Hills, Mich., -- A new study offers hope for kitties who cannot get along with housemate
It’s an agonizing and common problem that can drive cat owners to organize their lives around managing their cat’s aggression which may include seemingly random bouts of hissing, chasing and screaming. “Cats are the number one pet; 81.7 million owned cats versus 72 million owned dogs. Disharmony between pets is a common reason cats are relinquished to shelters and sadly most of cats that enter shelters may not be adopted. Estimates suggest only 4 out 10 cats who enter shelters make it out alive.[i] We need to help cats get along with housemate cats so they can stay in their homes.” said Theresa DePorter, veterinary behaviorist at the Oakland Veterinary Referral Service in Bloomfield Hills.
DePorter, who leads the study, is recruiting cats and their owners to test whether a new synthetic pheromone diffuser decreases aggression between housemate cats. There is no fee for participating in this study. Volunteers are given a $50 gift card upon completion of study observations. Over 100 families have participated but this trial may include more than 150 households if enrolled by July. DePorter explains, “This is a unique opportunity to help cats and enhance our understanding of feline aggressive behaviors.”
Cats communicate with each other by leaving chemical messages called pheromones in the environment that other cats “read,” much like we read newspapers. One way cats warn off or avoid dangerous situations is to mark areas with pheromones by rubbing, spraying or scratching.
“Two test diffusers will be plugged in the home for four weeks. Location for the transmission of these semiochemical messages is key so I will help each family identify the optimal locations for the diffusers,” DePorter said. The hope is that synthetic pheromones diffused steadily into the home may work on cats the same way but spread a message of peace, DePorter said.
“Aggression between or among cats forced to live in the same household is a frequent problem” according to Katherine Houpt VMD PhD Dipl ACVB professor emeritus and founder of the Animal Behavior Clinic at Cornell University, College of Veterinary Medicine. Dr. Houpt explained aggression between housemate cats “often leads to the most common reason owners complain about, relinquish or euthanize their cats -- urinating outside the litter box.”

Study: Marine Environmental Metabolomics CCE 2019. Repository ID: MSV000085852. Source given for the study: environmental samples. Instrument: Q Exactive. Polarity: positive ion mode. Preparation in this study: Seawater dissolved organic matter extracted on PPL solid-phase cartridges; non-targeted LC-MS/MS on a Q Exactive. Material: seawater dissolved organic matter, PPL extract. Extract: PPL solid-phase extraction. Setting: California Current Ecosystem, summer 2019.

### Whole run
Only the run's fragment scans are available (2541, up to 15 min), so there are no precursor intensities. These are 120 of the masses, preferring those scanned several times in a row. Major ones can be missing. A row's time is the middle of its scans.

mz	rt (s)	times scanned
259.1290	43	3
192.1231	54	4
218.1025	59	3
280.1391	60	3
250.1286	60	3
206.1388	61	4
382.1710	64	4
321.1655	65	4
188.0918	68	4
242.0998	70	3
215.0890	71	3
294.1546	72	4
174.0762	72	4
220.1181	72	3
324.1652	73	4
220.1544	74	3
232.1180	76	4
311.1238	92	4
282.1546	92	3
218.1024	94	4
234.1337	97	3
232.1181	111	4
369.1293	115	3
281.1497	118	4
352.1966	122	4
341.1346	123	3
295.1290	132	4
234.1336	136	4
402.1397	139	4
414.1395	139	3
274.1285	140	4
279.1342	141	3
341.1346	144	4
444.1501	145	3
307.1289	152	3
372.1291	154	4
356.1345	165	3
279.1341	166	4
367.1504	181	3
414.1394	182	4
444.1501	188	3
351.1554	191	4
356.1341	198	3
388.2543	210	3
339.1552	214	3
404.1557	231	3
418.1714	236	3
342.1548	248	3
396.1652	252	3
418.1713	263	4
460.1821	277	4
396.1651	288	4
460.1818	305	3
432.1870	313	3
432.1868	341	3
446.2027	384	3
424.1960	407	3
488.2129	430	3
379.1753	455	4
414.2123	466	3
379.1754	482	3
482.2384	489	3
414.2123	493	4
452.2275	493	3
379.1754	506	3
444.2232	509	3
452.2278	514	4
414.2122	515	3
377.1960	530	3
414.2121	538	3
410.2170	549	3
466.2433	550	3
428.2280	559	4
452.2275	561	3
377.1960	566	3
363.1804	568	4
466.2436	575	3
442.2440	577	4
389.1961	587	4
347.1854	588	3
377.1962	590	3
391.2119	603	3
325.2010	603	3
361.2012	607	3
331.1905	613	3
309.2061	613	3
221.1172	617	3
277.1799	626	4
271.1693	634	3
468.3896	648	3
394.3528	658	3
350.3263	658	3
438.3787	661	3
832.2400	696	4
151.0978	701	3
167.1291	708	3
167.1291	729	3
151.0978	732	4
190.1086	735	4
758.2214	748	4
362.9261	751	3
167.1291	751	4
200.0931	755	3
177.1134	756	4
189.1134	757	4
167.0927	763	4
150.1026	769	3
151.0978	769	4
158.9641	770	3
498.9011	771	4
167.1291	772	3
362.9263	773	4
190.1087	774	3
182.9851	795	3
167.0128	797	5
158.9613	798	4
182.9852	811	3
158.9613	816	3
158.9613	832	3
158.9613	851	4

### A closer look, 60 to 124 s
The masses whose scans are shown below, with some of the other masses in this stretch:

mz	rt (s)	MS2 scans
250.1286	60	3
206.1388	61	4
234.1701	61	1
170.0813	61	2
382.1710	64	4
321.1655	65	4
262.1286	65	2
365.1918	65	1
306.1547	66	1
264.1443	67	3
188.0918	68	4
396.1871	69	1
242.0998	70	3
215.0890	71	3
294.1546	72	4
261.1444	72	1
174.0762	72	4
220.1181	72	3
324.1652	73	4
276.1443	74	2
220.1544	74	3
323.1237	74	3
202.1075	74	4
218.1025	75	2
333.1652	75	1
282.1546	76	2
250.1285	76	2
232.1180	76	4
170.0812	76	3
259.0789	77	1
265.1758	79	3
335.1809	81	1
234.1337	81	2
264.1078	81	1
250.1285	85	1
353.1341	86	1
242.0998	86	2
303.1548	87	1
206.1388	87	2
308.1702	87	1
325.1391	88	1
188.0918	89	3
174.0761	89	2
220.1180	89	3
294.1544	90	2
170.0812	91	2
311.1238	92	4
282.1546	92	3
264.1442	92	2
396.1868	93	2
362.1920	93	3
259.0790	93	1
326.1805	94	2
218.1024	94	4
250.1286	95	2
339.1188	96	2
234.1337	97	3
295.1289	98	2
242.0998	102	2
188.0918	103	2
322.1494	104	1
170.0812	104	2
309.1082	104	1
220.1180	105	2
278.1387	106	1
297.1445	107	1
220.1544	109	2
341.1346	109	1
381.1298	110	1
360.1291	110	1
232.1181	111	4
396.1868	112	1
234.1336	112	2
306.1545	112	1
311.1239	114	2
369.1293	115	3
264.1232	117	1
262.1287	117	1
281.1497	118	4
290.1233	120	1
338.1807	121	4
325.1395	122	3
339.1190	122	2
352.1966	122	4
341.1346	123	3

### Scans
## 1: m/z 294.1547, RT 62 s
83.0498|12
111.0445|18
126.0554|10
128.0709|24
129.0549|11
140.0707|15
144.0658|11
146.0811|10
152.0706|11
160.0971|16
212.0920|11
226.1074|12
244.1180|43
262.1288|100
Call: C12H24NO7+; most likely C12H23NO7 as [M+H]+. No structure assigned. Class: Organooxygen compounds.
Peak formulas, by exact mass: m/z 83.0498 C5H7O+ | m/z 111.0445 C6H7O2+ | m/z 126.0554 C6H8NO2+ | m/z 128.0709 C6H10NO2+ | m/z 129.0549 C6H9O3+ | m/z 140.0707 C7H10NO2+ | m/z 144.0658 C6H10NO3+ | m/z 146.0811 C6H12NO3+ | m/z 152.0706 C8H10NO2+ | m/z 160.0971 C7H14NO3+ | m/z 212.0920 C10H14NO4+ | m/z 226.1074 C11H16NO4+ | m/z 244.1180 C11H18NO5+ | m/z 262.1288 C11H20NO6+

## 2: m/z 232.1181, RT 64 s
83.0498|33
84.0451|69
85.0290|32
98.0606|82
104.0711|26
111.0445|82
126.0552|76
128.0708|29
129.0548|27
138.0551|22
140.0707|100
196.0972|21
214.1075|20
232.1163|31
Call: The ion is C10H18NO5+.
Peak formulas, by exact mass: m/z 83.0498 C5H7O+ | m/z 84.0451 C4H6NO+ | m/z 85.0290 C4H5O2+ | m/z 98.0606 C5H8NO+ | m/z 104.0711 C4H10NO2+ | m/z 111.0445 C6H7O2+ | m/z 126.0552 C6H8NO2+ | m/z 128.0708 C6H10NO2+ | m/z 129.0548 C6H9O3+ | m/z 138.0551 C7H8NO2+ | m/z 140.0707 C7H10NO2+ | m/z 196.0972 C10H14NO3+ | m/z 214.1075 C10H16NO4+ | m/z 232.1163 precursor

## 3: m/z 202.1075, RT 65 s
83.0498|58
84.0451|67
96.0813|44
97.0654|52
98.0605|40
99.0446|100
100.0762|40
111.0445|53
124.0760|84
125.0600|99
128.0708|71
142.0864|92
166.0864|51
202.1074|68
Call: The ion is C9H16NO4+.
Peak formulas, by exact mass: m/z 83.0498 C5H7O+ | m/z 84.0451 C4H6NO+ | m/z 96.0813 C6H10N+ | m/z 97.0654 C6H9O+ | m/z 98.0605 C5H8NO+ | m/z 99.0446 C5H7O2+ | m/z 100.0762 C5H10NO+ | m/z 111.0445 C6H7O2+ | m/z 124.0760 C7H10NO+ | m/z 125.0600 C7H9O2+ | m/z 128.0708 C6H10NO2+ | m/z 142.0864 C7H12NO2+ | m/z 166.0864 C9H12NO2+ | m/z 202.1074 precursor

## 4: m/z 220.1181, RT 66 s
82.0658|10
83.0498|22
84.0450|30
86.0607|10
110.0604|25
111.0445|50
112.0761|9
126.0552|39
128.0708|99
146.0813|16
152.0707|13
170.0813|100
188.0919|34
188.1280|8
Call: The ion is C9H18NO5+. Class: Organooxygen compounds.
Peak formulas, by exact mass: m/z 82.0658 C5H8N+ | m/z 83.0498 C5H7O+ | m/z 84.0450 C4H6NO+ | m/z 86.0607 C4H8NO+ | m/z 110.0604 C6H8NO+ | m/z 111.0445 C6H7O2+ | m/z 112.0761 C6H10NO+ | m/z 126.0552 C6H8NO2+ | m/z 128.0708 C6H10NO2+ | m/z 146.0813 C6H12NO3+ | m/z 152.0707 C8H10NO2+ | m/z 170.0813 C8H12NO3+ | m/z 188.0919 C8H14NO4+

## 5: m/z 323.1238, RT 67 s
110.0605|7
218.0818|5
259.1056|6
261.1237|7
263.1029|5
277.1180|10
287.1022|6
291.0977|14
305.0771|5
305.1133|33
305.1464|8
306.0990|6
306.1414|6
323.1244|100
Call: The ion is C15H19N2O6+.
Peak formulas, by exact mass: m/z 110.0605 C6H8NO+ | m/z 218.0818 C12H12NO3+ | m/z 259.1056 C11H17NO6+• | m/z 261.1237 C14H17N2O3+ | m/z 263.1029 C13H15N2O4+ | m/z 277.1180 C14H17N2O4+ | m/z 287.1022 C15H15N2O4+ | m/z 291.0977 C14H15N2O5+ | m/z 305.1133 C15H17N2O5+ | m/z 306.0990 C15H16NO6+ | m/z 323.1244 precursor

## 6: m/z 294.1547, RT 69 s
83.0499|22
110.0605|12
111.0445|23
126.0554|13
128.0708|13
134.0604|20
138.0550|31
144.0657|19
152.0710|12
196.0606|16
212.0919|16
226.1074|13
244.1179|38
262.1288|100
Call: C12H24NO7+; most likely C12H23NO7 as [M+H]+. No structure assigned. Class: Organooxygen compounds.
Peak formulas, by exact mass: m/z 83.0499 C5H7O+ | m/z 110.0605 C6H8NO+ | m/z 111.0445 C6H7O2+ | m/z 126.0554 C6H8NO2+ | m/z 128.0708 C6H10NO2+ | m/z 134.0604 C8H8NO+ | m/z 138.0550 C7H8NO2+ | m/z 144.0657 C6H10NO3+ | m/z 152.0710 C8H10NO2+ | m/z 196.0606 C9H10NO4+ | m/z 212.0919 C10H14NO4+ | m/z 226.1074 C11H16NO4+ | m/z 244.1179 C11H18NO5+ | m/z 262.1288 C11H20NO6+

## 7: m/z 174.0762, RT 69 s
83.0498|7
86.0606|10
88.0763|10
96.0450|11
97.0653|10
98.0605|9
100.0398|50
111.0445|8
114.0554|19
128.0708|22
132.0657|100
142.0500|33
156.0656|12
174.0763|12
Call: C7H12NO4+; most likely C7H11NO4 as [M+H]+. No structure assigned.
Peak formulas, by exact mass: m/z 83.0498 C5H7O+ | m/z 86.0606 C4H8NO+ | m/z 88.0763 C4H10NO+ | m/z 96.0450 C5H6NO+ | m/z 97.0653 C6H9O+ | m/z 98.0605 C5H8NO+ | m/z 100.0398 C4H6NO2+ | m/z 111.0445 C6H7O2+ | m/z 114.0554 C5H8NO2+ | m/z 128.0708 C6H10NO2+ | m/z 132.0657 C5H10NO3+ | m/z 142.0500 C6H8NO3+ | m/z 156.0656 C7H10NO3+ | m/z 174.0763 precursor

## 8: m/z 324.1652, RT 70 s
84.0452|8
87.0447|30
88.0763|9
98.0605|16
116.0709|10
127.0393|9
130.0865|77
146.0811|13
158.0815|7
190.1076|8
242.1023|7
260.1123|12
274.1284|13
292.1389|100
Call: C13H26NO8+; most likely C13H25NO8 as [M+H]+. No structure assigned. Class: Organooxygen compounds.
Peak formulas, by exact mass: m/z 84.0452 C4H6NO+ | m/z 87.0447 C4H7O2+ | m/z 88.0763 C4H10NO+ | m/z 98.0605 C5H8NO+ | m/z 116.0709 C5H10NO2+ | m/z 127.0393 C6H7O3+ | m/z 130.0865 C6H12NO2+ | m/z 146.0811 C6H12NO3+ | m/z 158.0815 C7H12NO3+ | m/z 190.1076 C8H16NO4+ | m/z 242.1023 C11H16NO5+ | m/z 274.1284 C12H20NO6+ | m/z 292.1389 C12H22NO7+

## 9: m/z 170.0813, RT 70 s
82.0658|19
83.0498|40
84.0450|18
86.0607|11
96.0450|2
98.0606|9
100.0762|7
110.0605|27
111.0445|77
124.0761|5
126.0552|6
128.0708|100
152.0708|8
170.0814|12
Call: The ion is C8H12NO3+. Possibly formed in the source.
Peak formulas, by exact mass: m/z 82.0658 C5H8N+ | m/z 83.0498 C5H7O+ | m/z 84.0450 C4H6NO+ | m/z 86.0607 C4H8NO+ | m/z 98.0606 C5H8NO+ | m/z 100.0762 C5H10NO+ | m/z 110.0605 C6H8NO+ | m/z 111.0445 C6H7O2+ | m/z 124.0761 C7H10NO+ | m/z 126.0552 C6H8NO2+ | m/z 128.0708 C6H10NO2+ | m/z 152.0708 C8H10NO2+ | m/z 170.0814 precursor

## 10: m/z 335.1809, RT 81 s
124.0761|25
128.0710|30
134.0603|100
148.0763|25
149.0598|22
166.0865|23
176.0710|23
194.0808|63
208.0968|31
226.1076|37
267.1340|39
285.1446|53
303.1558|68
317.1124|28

DePorter said it’s a safety and quality of life issue for cats and for owners. “What is remarkable to me is that many of these cats have been fighting for years and years. These owners are dedicated to their cats but torn by the anguish.”
Last year DePorter found promising hope for alleviating distress amongst cats that fight with housemate cats when she conducted a placebo-controlled pilot study. She will present the study findings at the ACVB/AVSAB Veterinary Behavior Symposium on July 25, 2014 in Denver, Colorado.
Volunteers are pre-qualified and scheduled to attend an educational meeting (cats do not attend) to discuss feline social relationships, body postures, aggressive displays and other behaviors. Volunteers also receive educational materials.
During the study, owners keep a daily diary and record weekly observations for seven weeks. They report those findings, as well as their observations of frequency and intensity of aggression and fear. All participants are given the same guidelines for managing aggressive interactions between their cats. According to Theresa DePorter, “Understanding the cat’s innate motivations and responding with kindness and respect is essential to improving a cat’s welfare”.
Pre-qualified study volunteers may participate by attending one of the following meetings.
Dr. DePorter will conduct enrollment meeting on July 29th at Oakland Veterinary Referral Services 1400 Telegraph Road Bloomfield Hills, MI at either 2pm or 6pm; on July 22nd at the Ann Arbor Animal Hospital 2150 W Liberty St, Ann Arbor, MI at either 2pm or 6pm. If you want to participate: contact Dr. DePorter at 248-334-6877 or TheresaDVM@aol.com.
Study details: http://www.ovrs.com/docs/brochures/CatStudy.pdf
DePorter bio: http://www.ovrs.com/docs/bios/DePorter.pdf
OVRS Facebook: https://www.facebook.com/TheresaLDePorter
Contact: Theresa L. DePorter DVM, DECAWBM, DACVB, (248) 334-6877 or TheresaDVM@aol.com
Oakland Veterinary Referral Services (OVRS) has long been considered a leading center of specialty veterinary care in the Midwest. Theresa DePorter is board certified diplomate in the American College of Veterinary Behavior (ACVB) and the European College of Animal Welfare and Behavioural Medicine (ECAWBM).